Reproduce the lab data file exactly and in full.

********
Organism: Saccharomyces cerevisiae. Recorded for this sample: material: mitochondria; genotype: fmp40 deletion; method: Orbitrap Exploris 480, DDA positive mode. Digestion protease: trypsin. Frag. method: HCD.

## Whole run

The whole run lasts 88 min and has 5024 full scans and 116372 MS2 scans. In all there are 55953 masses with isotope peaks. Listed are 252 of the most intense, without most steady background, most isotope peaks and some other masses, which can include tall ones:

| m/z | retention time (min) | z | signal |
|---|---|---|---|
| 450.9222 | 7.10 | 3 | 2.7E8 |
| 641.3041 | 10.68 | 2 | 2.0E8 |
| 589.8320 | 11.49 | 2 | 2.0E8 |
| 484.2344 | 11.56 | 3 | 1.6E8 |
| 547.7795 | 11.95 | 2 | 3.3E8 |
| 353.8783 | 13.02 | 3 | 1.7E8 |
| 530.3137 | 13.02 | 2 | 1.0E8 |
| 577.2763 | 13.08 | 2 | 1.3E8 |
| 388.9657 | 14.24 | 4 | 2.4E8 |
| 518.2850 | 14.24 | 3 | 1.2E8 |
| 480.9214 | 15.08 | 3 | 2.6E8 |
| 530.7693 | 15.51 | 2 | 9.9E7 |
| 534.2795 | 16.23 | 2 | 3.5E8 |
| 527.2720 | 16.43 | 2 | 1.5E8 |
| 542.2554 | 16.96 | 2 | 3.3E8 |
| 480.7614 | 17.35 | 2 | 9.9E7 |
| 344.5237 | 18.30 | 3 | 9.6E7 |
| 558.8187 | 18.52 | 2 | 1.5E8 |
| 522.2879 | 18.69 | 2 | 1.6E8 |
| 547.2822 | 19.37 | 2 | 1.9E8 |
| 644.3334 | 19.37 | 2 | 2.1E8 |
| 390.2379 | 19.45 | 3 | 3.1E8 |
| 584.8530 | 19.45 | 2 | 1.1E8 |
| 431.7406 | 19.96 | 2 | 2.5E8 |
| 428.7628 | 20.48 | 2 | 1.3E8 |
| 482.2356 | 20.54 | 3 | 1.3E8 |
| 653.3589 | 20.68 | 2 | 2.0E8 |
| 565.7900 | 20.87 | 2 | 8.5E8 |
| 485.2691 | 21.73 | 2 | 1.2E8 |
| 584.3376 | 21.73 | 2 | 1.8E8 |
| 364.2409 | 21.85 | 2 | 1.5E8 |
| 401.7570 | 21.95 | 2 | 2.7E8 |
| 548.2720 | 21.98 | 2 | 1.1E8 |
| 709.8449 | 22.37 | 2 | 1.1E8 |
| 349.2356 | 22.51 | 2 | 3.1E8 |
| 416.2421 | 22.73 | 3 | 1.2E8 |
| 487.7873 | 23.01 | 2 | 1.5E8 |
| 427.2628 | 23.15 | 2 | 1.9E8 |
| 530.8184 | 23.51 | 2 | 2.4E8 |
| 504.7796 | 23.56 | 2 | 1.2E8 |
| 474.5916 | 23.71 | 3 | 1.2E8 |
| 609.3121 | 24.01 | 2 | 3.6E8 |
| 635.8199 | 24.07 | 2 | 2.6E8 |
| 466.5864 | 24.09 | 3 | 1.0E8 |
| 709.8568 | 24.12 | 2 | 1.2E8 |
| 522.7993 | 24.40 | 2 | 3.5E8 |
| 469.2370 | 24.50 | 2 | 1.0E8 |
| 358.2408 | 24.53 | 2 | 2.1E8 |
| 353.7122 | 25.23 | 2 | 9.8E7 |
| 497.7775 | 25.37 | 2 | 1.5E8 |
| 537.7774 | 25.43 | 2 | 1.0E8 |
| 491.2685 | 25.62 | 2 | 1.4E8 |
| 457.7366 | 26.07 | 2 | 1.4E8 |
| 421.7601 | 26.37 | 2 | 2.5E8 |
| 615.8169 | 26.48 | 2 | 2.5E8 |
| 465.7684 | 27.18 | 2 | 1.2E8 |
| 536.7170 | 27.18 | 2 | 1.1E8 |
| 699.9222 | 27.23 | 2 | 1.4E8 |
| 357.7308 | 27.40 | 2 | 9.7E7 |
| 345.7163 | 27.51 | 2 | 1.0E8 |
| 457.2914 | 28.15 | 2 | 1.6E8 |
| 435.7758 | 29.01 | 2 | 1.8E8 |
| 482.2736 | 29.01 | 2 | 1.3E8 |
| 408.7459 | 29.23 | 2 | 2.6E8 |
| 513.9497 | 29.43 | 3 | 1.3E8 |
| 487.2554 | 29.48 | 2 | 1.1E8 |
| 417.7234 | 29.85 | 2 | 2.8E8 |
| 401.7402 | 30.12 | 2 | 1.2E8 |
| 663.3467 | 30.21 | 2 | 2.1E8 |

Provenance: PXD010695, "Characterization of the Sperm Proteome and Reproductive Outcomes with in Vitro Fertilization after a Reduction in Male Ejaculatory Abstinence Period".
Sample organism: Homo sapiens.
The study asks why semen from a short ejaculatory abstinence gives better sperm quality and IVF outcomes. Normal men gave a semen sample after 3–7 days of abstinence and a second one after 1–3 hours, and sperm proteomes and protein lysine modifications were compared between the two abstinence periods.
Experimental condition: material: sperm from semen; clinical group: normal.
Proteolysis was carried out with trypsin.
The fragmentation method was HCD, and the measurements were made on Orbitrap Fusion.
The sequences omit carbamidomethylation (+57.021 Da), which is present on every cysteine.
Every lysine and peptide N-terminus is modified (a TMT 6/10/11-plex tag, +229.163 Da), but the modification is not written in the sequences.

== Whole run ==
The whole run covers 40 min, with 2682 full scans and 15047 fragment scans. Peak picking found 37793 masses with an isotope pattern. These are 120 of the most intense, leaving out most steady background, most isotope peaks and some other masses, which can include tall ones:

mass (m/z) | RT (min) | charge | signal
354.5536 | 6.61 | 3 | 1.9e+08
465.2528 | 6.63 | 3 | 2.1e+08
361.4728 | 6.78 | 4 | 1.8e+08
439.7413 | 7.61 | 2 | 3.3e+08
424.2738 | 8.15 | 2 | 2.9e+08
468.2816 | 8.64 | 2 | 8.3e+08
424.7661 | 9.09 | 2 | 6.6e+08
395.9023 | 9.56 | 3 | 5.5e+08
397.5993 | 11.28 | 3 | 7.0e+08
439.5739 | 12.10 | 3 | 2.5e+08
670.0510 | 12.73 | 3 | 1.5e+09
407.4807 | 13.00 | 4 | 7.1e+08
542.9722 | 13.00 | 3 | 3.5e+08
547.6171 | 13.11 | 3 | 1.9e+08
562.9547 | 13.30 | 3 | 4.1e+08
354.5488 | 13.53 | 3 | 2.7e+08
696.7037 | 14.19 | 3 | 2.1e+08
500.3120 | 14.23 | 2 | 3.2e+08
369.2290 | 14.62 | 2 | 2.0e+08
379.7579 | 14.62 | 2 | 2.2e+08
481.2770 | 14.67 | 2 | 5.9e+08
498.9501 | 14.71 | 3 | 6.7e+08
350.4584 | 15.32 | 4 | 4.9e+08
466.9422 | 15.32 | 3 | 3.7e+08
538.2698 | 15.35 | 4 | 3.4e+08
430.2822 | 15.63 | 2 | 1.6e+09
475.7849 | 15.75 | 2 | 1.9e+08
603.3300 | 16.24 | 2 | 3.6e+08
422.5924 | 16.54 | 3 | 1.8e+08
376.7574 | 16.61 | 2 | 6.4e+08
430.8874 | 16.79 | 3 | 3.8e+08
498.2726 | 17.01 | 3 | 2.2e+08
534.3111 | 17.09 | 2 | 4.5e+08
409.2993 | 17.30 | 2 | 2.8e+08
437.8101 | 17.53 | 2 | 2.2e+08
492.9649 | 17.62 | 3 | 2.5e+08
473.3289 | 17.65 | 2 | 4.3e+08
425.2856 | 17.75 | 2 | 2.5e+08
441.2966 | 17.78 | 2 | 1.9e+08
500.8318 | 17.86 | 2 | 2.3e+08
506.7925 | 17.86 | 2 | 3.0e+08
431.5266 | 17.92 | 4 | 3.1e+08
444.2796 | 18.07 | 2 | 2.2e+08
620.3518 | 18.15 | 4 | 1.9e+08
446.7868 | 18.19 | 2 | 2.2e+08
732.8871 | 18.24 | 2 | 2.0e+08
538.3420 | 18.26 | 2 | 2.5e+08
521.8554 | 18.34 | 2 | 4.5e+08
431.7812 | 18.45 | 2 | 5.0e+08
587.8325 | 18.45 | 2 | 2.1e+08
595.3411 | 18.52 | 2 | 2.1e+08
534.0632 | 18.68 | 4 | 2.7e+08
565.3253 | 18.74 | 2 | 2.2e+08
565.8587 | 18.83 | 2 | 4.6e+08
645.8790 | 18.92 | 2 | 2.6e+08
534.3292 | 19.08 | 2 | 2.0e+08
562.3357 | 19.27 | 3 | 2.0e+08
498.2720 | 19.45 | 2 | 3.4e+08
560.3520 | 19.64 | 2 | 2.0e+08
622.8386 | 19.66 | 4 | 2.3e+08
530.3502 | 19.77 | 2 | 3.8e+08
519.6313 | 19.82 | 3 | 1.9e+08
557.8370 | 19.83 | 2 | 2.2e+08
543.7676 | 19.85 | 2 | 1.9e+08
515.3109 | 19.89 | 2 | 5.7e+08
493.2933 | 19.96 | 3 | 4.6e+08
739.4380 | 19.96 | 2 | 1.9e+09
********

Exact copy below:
Organism: Saccharomyces cerevisiae. Recorded for this sample: material: mitochondria; genotype: fmp40 deletion; method: Orbitrap Exploris 480, DDA positive mode. Digestion protease: trypsin. Frag. method: HCD.

## Whole run

The whole run lasts 88 min and has 5024 full scans and 116372 MS2 scans. In all there are 55953 masses with isotope peaks. Listed are 252 of the most intense, without most steady background, most isotope peaks and some other masses, which can include tall ones:

| m/z | retention time (min) | z | signal |
|---|---|---|---|
| 450.9222 | 7.10 | 3 | 2.7E8 |
| 641.3041 | 10.68 | 2 | 2.0E8 |
| 589.8320 | 11.49 | 2 | 2.0E8 |
| 484.2344 | 11.56 | 3 | 1.6E8 |
| 547.7795 | 11.95 | 2 | 3.3E8 |
| 353.8783 | 13.02 | 3 | 1.7E8 |
| 530.3137 | 13.02 | 2 | 1.0E8 |
| 577.2763 | 13.08 | 2 | 1.3E8 |
| 388.9657 | 14.24 | 4 | 2.4E8 |
| 518.2850 | 14.24 | 3 | 1.2E8 |
| 480.9214 | 15.08 | 3 | 2.6E8 |
| 530.7693 | 15.51 | 2 | 9.9E7 |
| 534.2795 | 16.23 | 2 | 3.5E8 |
| 527.2720 | 16.43 | 2 | 1.5E8 |
| 542.2554 | 16.96 | 2 | 3.3E8 |
| 480.7614 | 17.35 | 2 | 9.9E7 |
| 344.5237 | 18.30 | 3 | 9.6E7 |
| 558.8187 | 18.52 | 2 | 1.5E8 |
| 522.2879 | 18.69 | 2 | 1.6E8 |
| 547.2822 | 19.37 | 2 | 1.9E8 |
| 644.3334 | 19.37 | 2 | 2.1E8 |
| 390.2379 | 19.45 | 3 | 3.1E8 |
| 584.8530 | 19.45 | 2 | 1.1E8 |
| 431.7406 | 19.96 | 2 | 2.5E8 |
| 428.7628 | 20.48 | 2 | 1.3E8 |
| 482.2356 | 20.54 | 3 | 1.3E8 |
| 653.3589 | 20.68 | 2 | 2.0E8 |
| 565.7900 | 20.87 | 2 | 8.5E8 |
| 485.2691 | 21.73 | 2 | 1.2E8 |
| 584.3376 | 21.73 | 2 | 1.8E8 |
| 364.2409 | 21.85 | 2 | 1.5E8 |
| 401.7570 | 21.95 | 2 | 2.7E8 |
| 548.2720 | 21.98 | 2 | 1.1E8 |
| 709.8449 | 22.37 | 2 | 1.1E8 |
| 349.2356 | 22.51 | 2 | 3.1E8 |
| 416.2421 | 22.73 | 3 | 1.2E8 |
| 487.7873 | 23.01 | 2 | 1.5E8 |
| 427.2628 | 23.15 | 2 | 1.9E8 |
| 530.8184 | 23.51 | 2 | 2.4E8 |
| 504.7796 | 23.56 | 2 | 1.2E8 |
| 474.5916 | 23.71 | 3 | 1.2E8 |
| 609.3121 | 24.01 | 2 | 3.6E8 |
| 635.8199 | 24.07 | 2 | 2.6E8 |
| 466.5864 | 24.09 | 3 | 1.0E8 |
| 709.8568 | 24.12 | 2 | 1.2E8 |
| 522.7993 | 24.40 | 2 | 3.5E8 |
| 469.2370 | 24.50 | 2 | 1.0E8 |
| 358.2408 | 24.53 | 2 | 2.1E8 |
| 353.7122 | 25.23 | 2 | 9.8E7 |
| 497.7775 | 25.37 | 2 | 1.5E8 |
| 537.7774 | 25.43 | 2 | 1.0E8 |
| 491.2685 | 25.62 | 2 | 1.4E8 |
| 457.7366 | 26.07 | 2 | 1.4E8 |
| 421.7601 | 26.37 | 2 | 2.5E8 |
| 615.8169 | 26.48 | 2 | 2.5E8 |
| 465.7684 | 27.18 | 2 | 1.2E8 |
| 536.7170 | 27.18 | 2 | 1.1E8 |
| 699.9222 | 27.23 | 2 | 1.4E8 |
| 357.7308 | 27.40 | 2 | 9.7E7 |
| 345.7163 | 27.51 | 2 | 1.0E8 |
| 457.2914 | 28.15 | 2 | 1.6E8 |
| 435.7758 | 29.01 | 2 | 1.8E8 |
| 482.2736 | 29.01 | 2 | 1.3E8 |
| 408.7459 | 29.23 | 2 | 2.6E8 |
| 513.9497 | 29.43 | 3 | 1.3E8 |
| 487.2554 | 29.48 | 2 | 1.1E8 |
| 417.7234 | 29.85 | 2 | 2.8E8 |
| 401.7402 | 30.12 | 2 | 1.2E8 |
| 663.3467 | 30.21 | 2 | 2.1E8 |

Provenance: PXD010695, "Characterization of the Sperm Proteome and Reproductive Outcomes with in Vitro Fertilization after a Reduction in Male Ejaculatory Abstinence Period".
Sample organism: Homo sapiens.
The study asks why semen from a short ejaculatory abstinence gives better sperm quality and IVF outcomes. Normal men gave a semen sample after 3–7 days of abstinence and a second one after 1–3 hours, and sperm proteomes and protein lysine modifications were compared between the two abstinence periods.
Experimental condition: material: sperm from semen; clinical group: normal.
Proteolysis was carried out with trypsin.
The fragmentation method was HCD, and the measurements were made on Orbitrap Fusion.
The sequences omit carbamidomethylation (+57.021 Da), which is present on every cysteine.
Every lysine and peptide N-terminus is modified (a TMT 6/10/11-plex tag, +229.163 Da), but the modification is not written in the sequences.

== Whole run ==
The whole run covers 40 min, with 2682 full scans and 15047 fragment scans. Peak picking found 37793 masses with an isotope pattern. These are 120 of the most intense, leaving out most steady background, most isotope peaks and some other masses, which can include tall ones:

mass (m/z) | RT (min) | charge | signal
354.5536 | 6.61 | 3 | 1.9e+08
465.2528 | 6.63 | 3 | 2.1e+08
361.4728 | 6.78 | 4 | 1.8e+08
439.7413 | 7.61 | 2 | 3.3e+08
424.2738 | 8.15 | 2 | 2.9e+08
468.2816 | 8.64 | 2 | 8.3e+08
424.7661 | 9.09 | 2 | 6.6e+08
395.9023 | 9.56 | 3 | 5.5e+08
397.5993 | 11.28 | 3 | 7.0e+08
439.5739 | 12.10 | 3 | 2.5e+08
670.0510 | 12.73 | 3 | 1.5e+09
407.4807 | 13.00 | 4 | 7.1e+08
542.9722 | 13.00 | 3 | 3.5e+08
547.6171 | 13.11 | 3 | 1.9e+08
562.9547 | 13.30 | 3 | 4.1e+08
354.5488 | 13.53 | 3 | 2.7e+08
696.7037 | 14.19 | 3 | 2.1e+08
500.3120 | 14.23 | 2 | 3.2e+08
369.2290 | 14.62 | 2 | 2.0e+08
379.7579 | 14.62 | 2 | 2.2e+08
481.2770 | 14.67 | 2 | 5.9e+08
498.9501 | 14.71 | 3 | 6.7e+08
350.4584 | 15.32 | 4 | 4.9e+08
466.9422 | 15.32 | 3 | 3.7e+08
538.2698 | 15.35 | 4 | 3.4e+08
430.2822 | 15.63 | 2 | 1.6e+09
475.7849 | 15.75 | 2 | 1.9e+08
603.3300 | 16.24 | 2 | 3.6e+08
422.5924 | 16.54 | 3 | 1.8e+08
376.7574 | 16.61 | 2 | 6.4e+08
430.8874 | 16.79 | 3 | 3.8e+08
498.2726 | 17.01 | 3 | 2.2e+08
534.3111 | 17.09 | 2 | 4.5e+08
409.2993 | 17.30 | 2 | 2.8e+08
437.8101 | 17.53 | 2 | 2.2e+08
492.9649 | 17.62 | 3 | 2.5e+08
473.3289 | 17.65 | 2 | 4.3e+08
425.2856 | 17.75 | 2 | 2.5e+08
441.2966 | 17.78 | 2 | 1.9e+08
500.8318 | 17.86 | 2 | 2.3e+08
506.7925 | 17.86 | 2 | 3.0e+08
431.5266 | 17.92 | 4 | 3.1e+08
444.2796 | 18.07 | 2 | 2.2e+08
620.3518 | 18.15 | 4 | 1.9e+08
446.7868 | 18.19 | 2 | 2.2e+08
732.8871 | 18.24 | 2 | 2.0e+08
538.3420 | 18.26 | 2 | 2.5e+08
521.8554 | 18.34 | 2 | 4.5e+08
431.7812 | 18.45 | 2 | 5.0e+08
587.8325 | 18.45 | 2 | 2.1e+08
595.3411 | 18.52 | 2 | 2.1e+08
534.0632 | 18.68 | 4 | 2.7e+08
565.3253 | 18.74 | 2 | 2.2e+08
565.8587 | 18.83 | 2 | 4.6e+08
645.8790 | 18.92 | 2 | 2.6e+08
534.3292 | 19.08 | 2 | 2.0e+08
562.3357 | 19.27 | 3 | 2.0e+08
498.2720 | 19.45 | 2 | 3.4e+08
560.3520 | 19.64 | 2 | 2.0e+08
622.8386 | 19.66 | 4 | 2.3e+08
530.3502 | 19.77 | 2 | 3.8e+08
519.6313 | 19.82 | 3 | 1.9e+08
557.8370 | 19.83 | 2 | 2.2e+08
543.7676 | 19.85 | 2 | 1.9e+08
515.3109 | 19.89 | 2 | 5.7e+08
493.2933 | 19.96 | 3 | 4.6e+08
739.4380 | 19.96 | 2 | 1.9e+09